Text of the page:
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Friday, May 17, 2024

Band Imaging Rigs (Receivers and Transceivers) -- Video from WA7MLH

In the video above (from 16 years ago) we see Jeff Damm, WA7MLH's  band-imaging receiver for 75 and 40 using an IF of 1.750 MHz and a VFO of 5.2 - 5.7 MHz,  For a signal at say 3.579 MHz (!) you subtract the signal from the VFO and you end up at the IF.  For a signal at say 7.030 MHz you subtract the VFO frequency from incoming signal and get to the IF.  (By the Hallas rule you get sideband inversion on 75/80 meters, but Jeff was on CW so this doesn't really matter.)  

Sixteen years ago this receiver was a work in progress and Jeff was having some trouble with the bandpass filters. I had similar trouble with bandpass filters. Like Jeff, I eventually got this sorted.  

I was happy to see a comment from my friend Joanthan-san on Jeff's old video.  

Jeff has an awesome and rececntly updated QRZ site:  https://www.qrz.com/db/wa7mlh

Band imaging like this is an old idea, and a very good one:  I used a slightly different scheme:   Start out planning on using a single conversion design.  Pick two bands you are interested in.  Select an IF midway between the two.  Build a single VFO that --when added to the incoming (or the outgoing) signal will get you to one of the bands, and when subtracted from the signal will get you to the other one.  Bob is then your uncle.  Two bands, with minimal switching. 

I got started with band switching with my Mythbuster rig:  I would get 75 and 20 meters.  The IF was midway between the two at 5.2 MHz.   My VFO (from an old Yaesu FT-101) ran around 9 MHz.  Boom, it worked, with the added benefit of receiving and transmitting LSB on 75 and USB on 20 with no switching of the BFO/Carrier Oscillator.

Then I did 17 and 12 meters.  Kind of a WARC-band special.  IF was at 21.4 Mhz.  VFO ran around 3.5 MHz.  So by adding the incoming modulated signal 18 MHz signal and the VFO, you get to 17 meters.   By subtracting the VFO from the incoming 24.9 MHz signal you get to 12 meters.  And both are on USB (apply the Hallas rule), so again, no switching of BFO/Carrier frequencies are required. 

Finally,  at solar max, I built rigs for 15 and 10.  Here the IF was 25 MHz.  Again the VFO was around 3.5 MHz.  Adding the incoming 21 Mhz signal to the VFO gets you to 25 MHz, subtraction of the VFO frequency from the in coming 28 MHz signal takes you to 25 Mhz and thus 10 meters.  Again, no sideband inversion (Hallas rule).   Both signals are USB and stay on USB. (I built two versions of this rig -- one stays in Virginia, the other is heading to the Dominican Republic.) 

In the ARRL book QRP Classics, there is an article from the 1990 Handbook entitled "A Band-Imaging CW Receiver for 10 and 18 MHz."  The article may have been based on a receiver built by Dave Newkirk AK7M (Rod Newkirk's son). Unfortunately in the write-up for the ARRL handbook, the drafters repeat the oft-repeated myth about how 9 MHz IF and a 5.2 MHz VFO would supposedly produce LSB on 75 and USB on 20.  This just doesn't work.   But if you put the IF at 5.2 MHz and the VFO at 9 MHz, it does work, as demonstrated by my Mythbuster rig.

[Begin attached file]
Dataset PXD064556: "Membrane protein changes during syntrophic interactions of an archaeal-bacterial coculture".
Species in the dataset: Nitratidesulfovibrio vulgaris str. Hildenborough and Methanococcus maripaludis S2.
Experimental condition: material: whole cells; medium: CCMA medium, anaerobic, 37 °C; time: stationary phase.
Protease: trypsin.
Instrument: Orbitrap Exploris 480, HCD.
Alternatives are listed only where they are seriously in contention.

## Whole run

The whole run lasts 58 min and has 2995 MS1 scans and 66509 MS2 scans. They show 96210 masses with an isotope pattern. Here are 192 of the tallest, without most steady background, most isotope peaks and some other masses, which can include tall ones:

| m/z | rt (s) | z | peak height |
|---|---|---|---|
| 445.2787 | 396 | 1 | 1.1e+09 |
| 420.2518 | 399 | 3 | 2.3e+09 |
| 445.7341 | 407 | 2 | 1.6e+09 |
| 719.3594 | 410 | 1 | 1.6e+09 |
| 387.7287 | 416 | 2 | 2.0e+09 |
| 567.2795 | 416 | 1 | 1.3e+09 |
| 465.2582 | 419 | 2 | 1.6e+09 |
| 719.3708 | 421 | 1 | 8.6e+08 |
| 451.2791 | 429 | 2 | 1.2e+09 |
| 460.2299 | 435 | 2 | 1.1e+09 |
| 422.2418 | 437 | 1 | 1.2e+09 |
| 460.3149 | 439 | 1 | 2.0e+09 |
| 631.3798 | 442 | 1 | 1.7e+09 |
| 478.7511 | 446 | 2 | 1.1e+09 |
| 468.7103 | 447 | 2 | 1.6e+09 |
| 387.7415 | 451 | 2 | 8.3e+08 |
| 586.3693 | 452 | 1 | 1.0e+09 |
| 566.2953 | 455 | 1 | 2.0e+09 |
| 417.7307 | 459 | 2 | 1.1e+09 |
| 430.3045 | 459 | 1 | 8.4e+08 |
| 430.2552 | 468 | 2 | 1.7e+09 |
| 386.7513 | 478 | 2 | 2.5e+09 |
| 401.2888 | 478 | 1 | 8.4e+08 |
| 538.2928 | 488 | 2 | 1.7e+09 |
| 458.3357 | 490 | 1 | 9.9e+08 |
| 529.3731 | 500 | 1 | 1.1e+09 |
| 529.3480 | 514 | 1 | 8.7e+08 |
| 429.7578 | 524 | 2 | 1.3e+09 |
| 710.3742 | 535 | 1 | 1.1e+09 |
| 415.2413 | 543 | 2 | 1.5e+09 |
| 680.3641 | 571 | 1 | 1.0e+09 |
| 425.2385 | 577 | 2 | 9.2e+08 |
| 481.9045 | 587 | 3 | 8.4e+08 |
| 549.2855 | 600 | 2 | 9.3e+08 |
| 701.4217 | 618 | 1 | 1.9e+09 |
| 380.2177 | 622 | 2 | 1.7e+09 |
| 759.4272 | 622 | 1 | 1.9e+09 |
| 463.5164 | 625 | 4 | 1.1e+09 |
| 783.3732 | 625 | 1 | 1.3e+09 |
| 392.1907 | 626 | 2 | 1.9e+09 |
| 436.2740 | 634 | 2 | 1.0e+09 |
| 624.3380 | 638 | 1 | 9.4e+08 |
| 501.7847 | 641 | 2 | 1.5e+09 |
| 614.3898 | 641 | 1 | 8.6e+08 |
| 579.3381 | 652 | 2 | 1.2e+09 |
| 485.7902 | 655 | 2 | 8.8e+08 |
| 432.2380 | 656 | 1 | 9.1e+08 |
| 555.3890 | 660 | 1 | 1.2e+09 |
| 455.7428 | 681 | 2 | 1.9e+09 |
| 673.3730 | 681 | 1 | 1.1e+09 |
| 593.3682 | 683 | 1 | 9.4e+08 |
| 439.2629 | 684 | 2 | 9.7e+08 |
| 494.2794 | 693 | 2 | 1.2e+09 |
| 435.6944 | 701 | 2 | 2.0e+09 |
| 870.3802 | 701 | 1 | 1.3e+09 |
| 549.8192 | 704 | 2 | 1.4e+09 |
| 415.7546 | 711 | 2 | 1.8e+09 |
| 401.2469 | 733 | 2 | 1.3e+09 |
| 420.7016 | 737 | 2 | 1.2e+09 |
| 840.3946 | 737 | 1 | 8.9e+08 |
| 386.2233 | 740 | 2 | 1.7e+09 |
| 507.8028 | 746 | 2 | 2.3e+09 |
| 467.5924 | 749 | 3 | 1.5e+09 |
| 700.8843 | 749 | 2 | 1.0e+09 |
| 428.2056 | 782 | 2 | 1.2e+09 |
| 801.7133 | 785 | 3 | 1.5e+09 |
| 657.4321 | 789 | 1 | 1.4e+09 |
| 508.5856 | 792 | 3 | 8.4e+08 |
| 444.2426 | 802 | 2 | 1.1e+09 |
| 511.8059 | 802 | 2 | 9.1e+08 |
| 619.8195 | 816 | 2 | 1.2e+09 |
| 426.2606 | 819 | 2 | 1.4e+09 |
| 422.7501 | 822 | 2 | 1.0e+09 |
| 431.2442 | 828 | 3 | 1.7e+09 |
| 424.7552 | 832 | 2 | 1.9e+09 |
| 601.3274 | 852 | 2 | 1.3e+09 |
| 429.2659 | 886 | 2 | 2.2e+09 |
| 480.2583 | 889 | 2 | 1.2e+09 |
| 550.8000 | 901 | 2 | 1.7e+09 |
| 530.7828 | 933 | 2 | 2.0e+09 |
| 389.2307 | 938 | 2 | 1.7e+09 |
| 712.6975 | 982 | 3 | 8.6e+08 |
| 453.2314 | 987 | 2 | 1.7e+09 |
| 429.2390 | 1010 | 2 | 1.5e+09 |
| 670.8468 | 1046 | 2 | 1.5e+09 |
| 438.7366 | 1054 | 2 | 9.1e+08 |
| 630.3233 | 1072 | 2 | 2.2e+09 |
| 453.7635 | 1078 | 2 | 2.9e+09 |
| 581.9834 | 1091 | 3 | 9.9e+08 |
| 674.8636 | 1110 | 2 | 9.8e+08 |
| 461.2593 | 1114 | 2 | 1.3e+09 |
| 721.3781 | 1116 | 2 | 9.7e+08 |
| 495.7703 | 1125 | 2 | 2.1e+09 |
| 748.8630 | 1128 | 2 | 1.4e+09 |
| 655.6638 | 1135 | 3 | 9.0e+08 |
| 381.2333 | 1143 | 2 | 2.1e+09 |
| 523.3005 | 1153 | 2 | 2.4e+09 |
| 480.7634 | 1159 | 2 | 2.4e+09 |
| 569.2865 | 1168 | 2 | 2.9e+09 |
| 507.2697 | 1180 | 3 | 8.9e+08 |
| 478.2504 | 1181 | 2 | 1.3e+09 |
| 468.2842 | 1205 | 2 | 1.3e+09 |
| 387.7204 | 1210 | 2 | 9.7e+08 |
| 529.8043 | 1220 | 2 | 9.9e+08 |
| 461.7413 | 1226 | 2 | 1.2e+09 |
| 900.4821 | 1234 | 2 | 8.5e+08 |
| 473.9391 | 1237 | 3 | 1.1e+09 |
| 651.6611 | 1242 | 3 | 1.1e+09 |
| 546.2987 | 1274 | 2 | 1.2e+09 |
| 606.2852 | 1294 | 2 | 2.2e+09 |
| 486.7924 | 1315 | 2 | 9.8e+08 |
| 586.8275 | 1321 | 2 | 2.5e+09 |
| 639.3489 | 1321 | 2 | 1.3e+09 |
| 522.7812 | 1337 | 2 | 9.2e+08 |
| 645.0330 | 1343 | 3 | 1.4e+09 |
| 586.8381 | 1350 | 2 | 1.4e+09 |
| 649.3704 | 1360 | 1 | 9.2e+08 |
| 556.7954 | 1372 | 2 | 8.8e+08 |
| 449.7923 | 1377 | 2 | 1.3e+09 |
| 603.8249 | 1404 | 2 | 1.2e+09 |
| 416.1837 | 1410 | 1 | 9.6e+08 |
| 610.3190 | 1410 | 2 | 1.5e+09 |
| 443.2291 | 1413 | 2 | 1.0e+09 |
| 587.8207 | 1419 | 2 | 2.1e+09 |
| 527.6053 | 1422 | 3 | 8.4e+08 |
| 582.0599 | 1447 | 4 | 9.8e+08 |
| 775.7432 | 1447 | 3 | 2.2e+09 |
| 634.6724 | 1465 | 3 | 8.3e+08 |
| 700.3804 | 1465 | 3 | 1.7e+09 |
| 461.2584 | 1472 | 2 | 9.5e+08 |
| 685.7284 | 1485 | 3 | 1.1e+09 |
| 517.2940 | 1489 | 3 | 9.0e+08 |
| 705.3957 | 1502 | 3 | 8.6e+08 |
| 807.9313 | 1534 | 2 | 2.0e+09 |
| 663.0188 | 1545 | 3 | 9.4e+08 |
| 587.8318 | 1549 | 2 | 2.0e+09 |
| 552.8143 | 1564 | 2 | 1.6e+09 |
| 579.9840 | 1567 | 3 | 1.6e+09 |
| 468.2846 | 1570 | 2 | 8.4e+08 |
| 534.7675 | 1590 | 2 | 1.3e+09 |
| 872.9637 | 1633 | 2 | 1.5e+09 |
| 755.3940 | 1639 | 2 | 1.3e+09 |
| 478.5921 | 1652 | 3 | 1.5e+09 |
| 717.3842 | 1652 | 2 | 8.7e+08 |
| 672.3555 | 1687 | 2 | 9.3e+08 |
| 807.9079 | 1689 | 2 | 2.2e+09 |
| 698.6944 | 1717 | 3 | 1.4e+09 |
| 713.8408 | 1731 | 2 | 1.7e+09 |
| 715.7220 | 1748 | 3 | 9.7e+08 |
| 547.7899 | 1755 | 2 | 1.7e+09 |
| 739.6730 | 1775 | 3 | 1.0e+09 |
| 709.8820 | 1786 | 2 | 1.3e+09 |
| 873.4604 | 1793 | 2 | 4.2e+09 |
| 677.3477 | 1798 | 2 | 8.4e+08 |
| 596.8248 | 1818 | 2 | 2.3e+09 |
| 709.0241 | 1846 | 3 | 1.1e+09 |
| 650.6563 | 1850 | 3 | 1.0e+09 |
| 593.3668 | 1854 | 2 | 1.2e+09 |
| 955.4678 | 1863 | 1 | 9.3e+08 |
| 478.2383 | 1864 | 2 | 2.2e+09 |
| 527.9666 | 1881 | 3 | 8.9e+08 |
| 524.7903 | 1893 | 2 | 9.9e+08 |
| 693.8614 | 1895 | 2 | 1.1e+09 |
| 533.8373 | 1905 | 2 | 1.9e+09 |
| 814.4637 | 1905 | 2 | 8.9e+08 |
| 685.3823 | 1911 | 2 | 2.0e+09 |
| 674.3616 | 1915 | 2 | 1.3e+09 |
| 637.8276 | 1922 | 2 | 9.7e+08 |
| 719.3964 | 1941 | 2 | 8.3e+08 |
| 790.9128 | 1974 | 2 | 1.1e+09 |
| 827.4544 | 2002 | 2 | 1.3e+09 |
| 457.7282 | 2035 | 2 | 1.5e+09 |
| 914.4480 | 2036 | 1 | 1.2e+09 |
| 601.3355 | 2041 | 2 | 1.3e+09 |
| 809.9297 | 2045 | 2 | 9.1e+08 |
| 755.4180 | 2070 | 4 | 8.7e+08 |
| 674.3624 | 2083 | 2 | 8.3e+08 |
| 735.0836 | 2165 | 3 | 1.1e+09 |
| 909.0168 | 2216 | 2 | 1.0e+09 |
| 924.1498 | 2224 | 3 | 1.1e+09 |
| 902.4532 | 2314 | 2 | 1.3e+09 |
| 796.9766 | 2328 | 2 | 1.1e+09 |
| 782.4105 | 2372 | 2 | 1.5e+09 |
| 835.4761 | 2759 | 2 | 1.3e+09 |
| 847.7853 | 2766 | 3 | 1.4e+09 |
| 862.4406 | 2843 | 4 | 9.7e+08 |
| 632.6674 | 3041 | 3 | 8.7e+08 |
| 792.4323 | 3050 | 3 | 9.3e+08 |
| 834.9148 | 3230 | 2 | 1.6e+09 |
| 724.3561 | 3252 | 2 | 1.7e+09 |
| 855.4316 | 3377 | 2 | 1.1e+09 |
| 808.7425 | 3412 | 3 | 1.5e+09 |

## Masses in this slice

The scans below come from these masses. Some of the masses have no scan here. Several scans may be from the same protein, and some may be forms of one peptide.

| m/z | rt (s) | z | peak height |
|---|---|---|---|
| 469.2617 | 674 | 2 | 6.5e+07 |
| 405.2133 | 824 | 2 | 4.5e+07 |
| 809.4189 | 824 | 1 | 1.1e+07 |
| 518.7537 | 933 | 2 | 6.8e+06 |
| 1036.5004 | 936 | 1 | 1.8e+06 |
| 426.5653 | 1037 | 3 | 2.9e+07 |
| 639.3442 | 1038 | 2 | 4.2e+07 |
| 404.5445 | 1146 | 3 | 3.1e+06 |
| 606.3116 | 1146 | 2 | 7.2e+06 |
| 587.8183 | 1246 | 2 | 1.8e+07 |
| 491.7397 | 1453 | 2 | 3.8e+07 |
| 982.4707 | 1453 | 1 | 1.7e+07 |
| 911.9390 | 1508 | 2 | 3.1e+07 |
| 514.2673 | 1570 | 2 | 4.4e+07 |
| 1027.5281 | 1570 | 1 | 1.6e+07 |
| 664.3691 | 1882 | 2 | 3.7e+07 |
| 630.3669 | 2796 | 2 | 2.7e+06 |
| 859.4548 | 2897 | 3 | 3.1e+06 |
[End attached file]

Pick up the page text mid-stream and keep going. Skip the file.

1. Glad to see someone besides myself who is all homebrew and does not own any commercial ham radios (even W7ZOI has an IC-7300 per his QRZ page), and I wonder if there are any others?

  2. Me too Walter. The only commercial rigs I have are old boatanchors.

  3. that looks like a BC-221 repurposed.

  4. All HB here. 100%, including Power Supplies, RF Power Meter, LF-6GHz Synthesized Sig Gen, LF-3GHz Spec Ann, Freq Ctr, 2M FM Xcvr and ATU plus Antennas. Commercial gear went to Scout Camp long ago. It looked too "good".

  5. I am sorry but I feel that is an unnecessary implication about W7ZOI who in my opinion is the greatest homebrewer of all time. If someone chooses to have commercial and homebrew equipment that is their preference. Other people may want to have only homebrew gear. This is okay too.
    Amateur radio is dying a slow death and we need to embrace differences and come together, not get too judgey about what others are doing or think we are better because we prefer one thing over another.

    1. Sure. To each his own. This is a hobby and it is all for fun. But I have always found it to be an admirable thing when someone has homebrewed their station. And the more homebrew it is, the more admirable it is, in my view. I remember the first time I saw a picture of Frank Harris K0IYE's station in World Radio magazine. For me, THAT was an admirable station, certainly more admirable than one resulting from the swiping of a credit card. Heck, that is how I got my Iphone -- and I don't consider it admirable that I have an Iphone in my pocket. This blog is about homebrew radio, so it should come as no surprise that people here find HOMEBREWING RADIOS to be an admirable thing. Here are some blog links to Frank Harris's book and to his admirably HOMEBREW station: https://soldersmoke.blogspot.com/search?q=K0IYE
      73 Bill N2CQR

  6. W7ZOI is the G.O.A.T of Homebrew, no question!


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